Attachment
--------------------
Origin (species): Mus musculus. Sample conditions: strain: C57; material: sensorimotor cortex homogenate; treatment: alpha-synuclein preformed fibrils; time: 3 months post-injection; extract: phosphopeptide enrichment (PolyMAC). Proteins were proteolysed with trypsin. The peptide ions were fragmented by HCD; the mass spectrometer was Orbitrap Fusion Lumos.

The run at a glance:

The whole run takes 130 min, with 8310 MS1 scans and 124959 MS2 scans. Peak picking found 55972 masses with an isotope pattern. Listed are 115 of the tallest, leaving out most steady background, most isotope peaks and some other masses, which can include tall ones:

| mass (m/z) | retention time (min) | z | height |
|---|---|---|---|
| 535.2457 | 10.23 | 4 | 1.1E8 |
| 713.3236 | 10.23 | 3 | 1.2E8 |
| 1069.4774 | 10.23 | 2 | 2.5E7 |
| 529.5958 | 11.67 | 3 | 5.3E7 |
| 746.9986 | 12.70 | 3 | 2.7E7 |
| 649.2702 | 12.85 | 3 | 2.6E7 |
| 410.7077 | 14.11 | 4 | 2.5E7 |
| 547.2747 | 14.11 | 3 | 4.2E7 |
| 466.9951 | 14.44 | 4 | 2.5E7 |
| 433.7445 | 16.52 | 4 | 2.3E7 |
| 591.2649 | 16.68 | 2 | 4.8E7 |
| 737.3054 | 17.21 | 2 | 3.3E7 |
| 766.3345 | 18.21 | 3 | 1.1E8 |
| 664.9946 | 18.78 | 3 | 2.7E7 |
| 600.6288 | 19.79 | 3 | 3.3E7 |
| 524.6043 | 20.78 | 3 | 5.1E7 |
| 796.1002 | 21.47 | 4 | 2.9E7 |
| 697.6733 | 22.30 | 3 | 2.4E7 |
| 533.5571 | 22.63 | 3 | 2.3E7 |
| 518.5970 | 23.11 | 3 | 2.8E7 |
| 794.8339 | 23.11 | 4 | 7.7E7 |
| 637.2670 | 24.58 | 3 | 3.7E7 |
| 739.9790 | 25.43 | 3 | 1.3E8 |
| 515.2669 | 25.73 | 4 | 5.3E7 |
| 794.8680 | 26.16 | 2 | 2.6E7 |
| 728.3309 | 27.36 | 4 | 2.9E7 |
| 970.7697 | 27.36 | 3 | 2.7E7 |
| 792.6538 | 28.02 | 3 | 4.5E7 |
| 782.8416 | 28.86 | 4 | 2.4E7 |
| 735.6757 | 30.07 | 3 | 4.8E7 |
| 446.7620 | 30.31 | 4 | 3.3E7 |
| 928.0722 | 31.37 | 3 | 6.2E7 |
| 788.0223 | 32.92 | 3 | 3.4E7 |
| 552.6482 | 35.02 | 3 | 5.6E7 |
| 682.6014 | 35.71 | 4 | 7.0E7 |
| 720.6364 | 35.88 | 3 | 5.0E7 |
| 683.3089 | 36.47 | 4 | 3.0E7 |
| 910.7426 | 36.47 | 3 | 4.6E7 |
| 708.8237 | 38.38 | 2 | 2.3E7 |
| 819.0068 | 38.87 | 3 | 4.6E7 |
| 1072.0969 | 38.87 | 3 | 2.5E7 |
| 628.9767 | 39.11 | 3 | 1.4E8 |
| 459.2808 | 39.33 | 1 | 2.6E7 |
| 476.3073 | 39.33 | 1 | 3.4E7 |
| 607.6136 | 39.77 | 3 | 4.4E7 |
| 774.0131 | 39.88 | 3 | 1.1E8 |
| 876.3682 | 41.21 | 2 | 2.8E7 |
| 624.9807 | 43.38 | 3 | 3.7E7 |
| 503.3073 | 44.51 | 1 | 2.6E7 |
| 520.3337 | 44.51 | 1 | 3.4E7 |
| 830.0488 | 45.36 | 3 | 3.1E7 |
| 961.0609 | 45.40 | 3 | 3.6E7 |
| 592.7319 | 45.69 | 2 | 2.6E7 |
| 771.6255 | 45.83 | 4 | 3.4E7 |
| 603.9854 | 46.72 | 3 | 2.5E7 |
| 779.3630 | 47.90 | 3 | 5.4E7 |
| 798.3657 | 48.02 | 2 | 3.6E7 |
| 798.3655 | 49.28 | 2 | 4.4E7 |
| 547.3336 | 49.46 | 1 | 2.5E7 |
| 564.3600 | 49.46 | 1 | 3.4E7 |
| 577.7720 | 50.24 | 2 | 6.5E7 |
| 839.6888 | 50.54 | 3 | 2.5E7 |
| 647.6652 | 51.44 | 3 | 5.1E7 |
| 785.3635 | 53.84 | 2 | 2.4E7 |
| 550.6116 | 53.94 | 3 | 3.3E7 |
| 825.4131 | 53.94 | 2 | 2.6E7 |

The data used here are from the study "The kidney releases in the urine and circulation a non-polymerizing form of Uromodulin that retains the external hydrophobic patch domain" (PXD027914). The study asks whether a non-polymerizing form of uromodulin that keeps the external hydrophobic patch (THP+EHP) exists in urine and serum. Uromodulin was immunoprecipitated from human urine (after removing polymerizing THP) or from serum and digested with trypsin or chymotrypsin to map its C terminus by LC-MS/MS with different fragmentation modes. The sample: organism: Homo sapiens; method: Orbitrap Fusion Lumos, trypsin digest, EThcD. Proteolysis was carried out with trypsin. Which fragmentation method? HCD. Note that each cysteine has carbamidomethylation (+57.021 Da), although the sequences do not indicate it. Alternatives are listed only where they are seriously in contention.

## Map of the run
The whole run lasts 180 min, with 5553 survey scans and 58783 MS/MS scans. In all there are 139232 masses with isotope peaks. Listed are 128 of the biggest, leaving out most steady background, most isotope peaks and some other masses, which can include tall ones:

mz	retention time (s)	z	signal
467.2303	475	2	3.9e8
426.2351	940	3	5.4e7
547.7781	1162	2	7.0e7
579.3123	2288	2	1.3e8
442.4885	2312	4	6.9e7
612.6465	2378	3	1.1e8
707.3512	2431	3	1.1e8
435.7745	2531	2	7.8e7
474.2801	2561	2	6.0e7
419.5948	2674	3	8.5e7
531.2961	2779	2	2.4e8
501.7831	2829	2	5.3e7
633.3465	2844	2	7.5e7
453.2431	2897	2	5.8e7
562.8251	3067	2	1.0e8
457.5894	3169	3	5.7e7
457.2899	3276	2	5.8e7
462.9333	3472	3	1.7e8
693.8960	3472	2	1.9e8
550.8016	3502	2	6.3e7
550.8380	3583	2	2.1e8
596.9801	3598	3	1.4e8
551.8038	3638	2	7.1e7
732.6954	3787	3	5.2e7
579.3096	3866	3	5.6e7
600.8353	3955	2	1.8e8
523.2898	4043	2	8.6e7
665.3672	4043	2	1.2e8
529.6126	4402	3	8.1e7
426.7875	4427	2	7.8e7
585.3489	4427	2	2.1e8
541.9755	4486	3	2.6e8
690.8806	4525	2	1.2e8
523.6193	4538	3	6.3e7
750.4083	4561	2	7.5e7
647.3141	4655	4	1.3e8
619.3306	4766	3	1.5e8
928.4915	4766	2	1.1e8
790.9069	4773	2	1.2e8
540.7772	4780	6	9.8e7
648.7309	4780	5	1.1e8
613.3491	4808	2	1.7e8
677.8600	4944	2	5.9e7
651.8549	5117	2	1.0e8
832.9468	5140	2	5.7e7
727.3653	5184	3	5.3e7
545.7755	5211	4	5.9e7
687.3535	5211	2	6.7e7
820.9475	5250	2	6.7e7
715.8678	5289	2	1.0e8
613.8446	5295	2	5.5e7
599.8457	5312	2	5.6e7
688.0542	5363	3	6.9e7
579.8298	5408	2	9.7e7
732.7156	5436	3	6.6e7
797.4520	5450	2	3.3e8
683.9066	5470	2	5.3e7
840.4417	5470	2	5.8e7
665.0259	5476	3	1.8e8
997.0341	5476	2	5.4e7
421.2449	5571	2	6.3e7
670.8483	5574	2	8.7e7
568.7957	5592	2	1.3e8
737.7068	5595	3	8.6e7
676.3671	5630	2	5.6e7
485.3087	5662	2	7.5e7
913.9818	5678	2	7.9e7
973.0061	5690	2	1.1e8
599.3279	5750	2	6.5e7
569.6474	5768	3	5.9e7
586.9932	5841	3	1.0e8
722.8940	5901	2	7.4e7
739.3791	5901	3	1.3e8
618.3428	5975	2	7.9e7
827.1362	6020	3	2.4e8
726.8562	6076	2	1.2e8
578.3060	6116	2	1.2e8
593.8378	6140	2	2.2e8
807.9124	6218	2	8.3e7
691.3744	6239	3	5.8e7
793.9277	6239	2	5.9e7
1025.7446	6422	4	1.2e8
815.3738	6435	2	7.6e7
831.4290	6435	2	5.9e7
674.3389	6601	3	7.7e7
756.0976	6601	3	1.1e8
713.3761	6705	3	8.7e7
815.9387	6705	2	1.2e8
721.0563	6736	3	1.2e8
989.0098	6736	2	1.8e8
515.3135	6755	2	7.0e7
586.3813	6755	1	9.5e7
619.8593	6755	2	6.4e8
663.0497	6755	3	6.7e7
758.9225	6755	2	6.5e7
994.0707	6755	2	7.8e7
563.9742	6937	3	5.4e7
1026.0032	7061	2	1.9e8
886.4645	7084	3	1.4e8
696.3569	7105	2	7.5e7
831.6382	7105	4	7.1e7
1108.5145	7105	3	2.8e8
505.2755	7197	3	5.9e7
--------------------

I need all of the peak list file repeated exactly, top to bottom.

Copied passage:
Origin (species): Mus musculus. Sample conditions: strain: C57; material: sensorimotor cortex homogenate; treatment: alpha-synuclein preformed fibrils; time: 3 months post-injection; extract: phosphopeptide enrichment (PolyMAC). Proteins were proteolysed with trypsin. The peptide ions were fragmented by HCD; the mass spectrometer was Orbitrap Fusion Lumos.

The run at a glance:

The whole run takes 130 min, with 8310 MS1 scans and 124959 MS2 scans. Peak picking found 55972 masses with an isotope pattern. Listed are 115 of the tallest, leaving out most steady background, most isotope peaks and some other masses, which can include tall ones:

| mass (m/z) | retention time (min) | z | height |
|---|---|---|---|
| 535.2457 | 10.23 | 4 | 1.1E8 |
| 713.3236 | 10.23 | 3 | 1.2E8 |
| 1069.4774 | 10.23 | 2 | 2.5E7 |
| 529.5958 | 11.67 | 3 | 5.3E7 |
| 746.9986 | 12.70 | 3 | 2.7E7 |
| 649.2702 | 12.85 | 3 | 2.6E7 |
| 410.7077 | 14.11 | 4 | 2.5E7 |
| 547.2747 | 14.11 | 3 | 4.2E7 |
| 466.9951 | 14.44 | 4 | 2.5E7 |
| 433.7445 | 16.52 | 4 | 2.3E7 |
| 591.2649 | 16.68 | 2 | 4.8E7 |
| 737.3054 | 17.21 | 2 | 3.3E7 |
| 766.3345 | 18.21 | 3 | 1.1E8 |
| 664.9946 | 18.78 | 3 | 2.7E7 |
| 600.6288 | 19.79 | 3 | 3.3E7 |
| 524.6043 | 20.78 | 3 | 5.1E7 |
| 796.1002 | 21.47 | 4 | 2.9E7 |
| 697.6733 | 22.30 | 3 | 2.4E7 |
| 533.5571 | 22.63 | 3 | 2.3E7 |
| 518.5970 | 23.11 | 3 | 2.8E7 |
| 794.8339 | 23.11 | 4 | 7.7E7 |
| 637.2670 | 24.58 | 3 | 3.7E7 |
| 739.9790 | 25.43 | 3 | 1.3E8 |
| 515.2669 | 25.73 | 4 | 5.3E7 |
| 794.8680 | 26.16 | 2 | 2.6E7 |
| 728.3309 | 27.36 | 4 | 2.9E7 |
| 970.7697 | 27.36 | 3 | 2.7E7 |
| 792.6538 | 28.02 | 3 | 4.5E7 |
| 782.8416 | 28.86 | 4 | 2.4E7 |
| 735.6757 | 30.07 | 3 | 4.8E7 |
| 446.7620 | 30.31 | 4 | 3.3E7 |
| 928.0722 | 31.37 | 3 | 6.2E7 |
| 788.0223 | 32.92 | 3 | 3.4E7 |
| 552.6482 | 35.02 | 3 | 5.6E7 |
| 682.6014 | 35.71 | 4 | 7.0E7 |
| 720.6364 | 35.88 | 3 | 5.0E7 |
| 683.3089 | 36.47 | 4 | 3.0E7 |
| 910.7426 | 36.47 | 3 | 4.6E7 |
| 708.8237 | 38.38 | 2 | 2.3E7 |
| 819.0068 | 38.87 | 3 | 4.6E7 |
| 1072.0969 | 38.87 | 3 | 2.5E7 |
| 628.9767 | 39.11 | 3 | 1.4E8 |
| 459.2808 | 39.33 | 1 | 2.6E7 |
| 476.3073 | 39.33 | 1 | 3.4E7 |
| 607.6136 | 39.77 | 3 | 4.4E7 |
| 774.0131 | 39.88 | 3 | 1.1E8 |
| 876.3682 | 41.21 | 2 | 2.8E7 |
| 624.9807 | 43.38 | 3 | 3.7E7 |
| 503.3073 | 44.51 | 1 | 2.6E7 |
| 520.3337 | 44.51 | 1 | 3.4E7 |
| 830.0488 | 45.36 | 3 | 3.1E7 |
| 961.0609 | 45.40 | 3 | 3.6E7 |
| 592.7319 | 45.69 | 2 | 2.6E7 |
| 771.6255 | 45.83 | 4 | 3.4E7 |
| 603.9854 | 46.72 | 3 | 2.5E7 |
| 779.3630 | 47.90 | 3 | 5.4E7 |
| 798.3657 | 48.02 | 2 | 3.6E7 |
| 798.3655 | 49.28 | 2 | 4.4E7 |
| 547.3336 | 49.46 | 1 | 2.5E7 |
| 564.3600 | 49.46 | 1 | 3.4E7 |
| 577.7720 | 50.24 | 2 | 6.5E7 |
| 839.6888 | 50.54 | 3 | 2.5E7 |
| 647.6652 | 51.44 | 3 | 5.1E7 |
| 785.3635 | 53.84 | 2 | 2.4E7 |
| 550.6116 | 53.94 | 3 | 3.3E7 |
| 825.4131 | 53.94 | 2 | 2.6E7 |

The data used here are from the study "The kidney releases in the urine and circulation a non-polymerizing form of Uromodulin that retains the external hydrophobic patch domain" (PXD027914). The study asks whether a non-polymerizing form of uromodulin that keeps the external hydrophobic patch (THP+EHP) exists in urine and serum. Uromodulin was immunoprecipitated from human urine (after removing polymerizing THP) or from serum and digested with trypsin or chymotrypsin to map its C terminus by LC-MS/MS with different fragmentation modes. The sample: organism: Homo sapiens; method: Orbitrap Fusion Lumos, trypsin digest, EThcD. Proteolysis was carried out with trypsin. Which fragmentation method? HCD. Note that each cysteine has carbamidomethylation (+57.021 Da), although the sequences do not indicate it. Alternatives are listed only where they are seriously in contention.

## Map of the run
The whole run lasts 180 min, with 5553 survey scans and 58783 MS/MS scans. In all there are 139232 masses with isotope peaks. Listed are 128 of the biggest, leaving out most steady background, most isotope peaks and some other masses, which can include tall ones:

mz	retention time (s)	z	signal
467.2303	475	2	3.9e8
426.2351	940	3	5.4e7
547.7781	1162	2	7.0e7
579.3123	2288	2	1.3e8
442.4885	2312	4	6.9e7
612.6465	2378	3	1.1e8
707.3512	2431	3	1.1e8
435.7745	2531	2	7.8e7
474.2801	2561	2	6.0e7
419.5948	2674	3	8.5e7
531.2961	2779	2	2.4e8
501.7831	2829	2	5.3e7
633.3465	2844	2	7.5e7
453.2431	2897	2	5.8e7
562.8251	3067	2	1.0e8
457.5894	3169	3	5.7e7
457.2899	3276	2	5.8e7
462.9333	3472	3	1.7e8
693.8960	3472	2	1.9e8
550.8016	3502	2	6.3e7
550.8380	3583	2	2.1e8
596.9801	3598	3	1.4e8
551.8038	3638	2	7.1e7
732.6954	3787	3	5.2e7
579.3096	3866	3	5.6e7
600.8353	3955	2	1.8e8
523.2898	4043	2	8.6e7
665.3672	4043	2	1.2e8
529.6126	4402	3	8.1e7
426.7875	4427	2	7.8e7
585.3489	4427	2	2.1e8
541.9755	4486	3	2.6e8
690.8806	4525	2	1.2e8
523.6193	4538	3	6.3e7
750.4083	4561	2	7.5e7
647.3141	4655	4	1.3e8
619.3306	4766	3	1.5e8
928.4915	4766	2	1.1e8
790.9069	4773	2	1.2e8
540.7772	4780	6	9.8e7
648.7309	4780	5	1.1e8
613.3491	4808	2	1.7e8
677.8600	4944	2	5.9e7
651.8549	5117	2	1.0e8
832.9468	5140	2	5.7e7
727.3653	5184	3	5.3e7
545.7755	5211	4	5.9e7
687.3535	5211	2	6.7e7
820.9475	5250	2	6.7e7
715.8678	5289	2	1.0e8
613.8446	5295	2	5.5e7
599.8457	5312	2	5.6e7
688.0542	5363	3	6.9e7
579.8298	5408	2	9.7e7
732.7156	5436	3	6.6e7
797.4520	5450	2	3.3e8
683.9066	5470	2	5.3e7
840.4417	5470	2	5.8e7
665.0259	5476	3	1.8e8
997.0341	5476	2	5.4e7
421.2449	5571	2	6.3e7
670.8483	5574	2	8.7e7
568.7957	5592	2	1.3e8
737.7068	5595	3	8.6e7
676.3671	5630	2	5.6e7
485.3087	5662	2	7.5e7
913.9818	5678	2	7.9e7
973.0061	5690	2	1.1e8
599.3279	5750	2	6.5e7
569.6474	5768	3	5.9e7
586.9932	5841	3	1.0e8
722.8940	5901	2	7.4e7
739.3791	5901	3	1.3e8
618.3428	5975	2	7.9e7
827.1362	6020	3	2.4e8
726.8562	6076	2	1.2e8
578.3060	6116	2	1.2e8
593.8378	6140	2	2.2e8
807.9124	6218	2	8.3e7
691.3744	6239	3	5.8e7
793.9277	6239	2	5.9e7
1025.7446	6422	4	1.2e8
815.3738	6435	2	7.6e7
831.4290	6435	2	5.9e7
674.3389	6601	3	7.7e7
756.0976	6601	3	1.1e8
713.3761	6705	3	8.7e7
815.9387	6705	2	1.2e8
721.0563	6736	3	1.2e8
989.0098	6736	2	1.8e8
515.3135	6755	2	7.0e7
586.3813	6755	1	9.5e7
619.8593	6755	2	6.4e8
663.0497	6755	3	6.7e7
758.9225	6755	2	6.5e7
994.0707	6755	2	7.8e7
563.9742	6937	3	5.4e7
1026.0032	7061	2	1.9e8
886.4645	7084	3	1.4e8
696.3569	7105	2	7.5e7
831.6382	7105	4	7.1e7
1108.5145	7105	3	2.8e8
505.2755	7197	3	5.9e7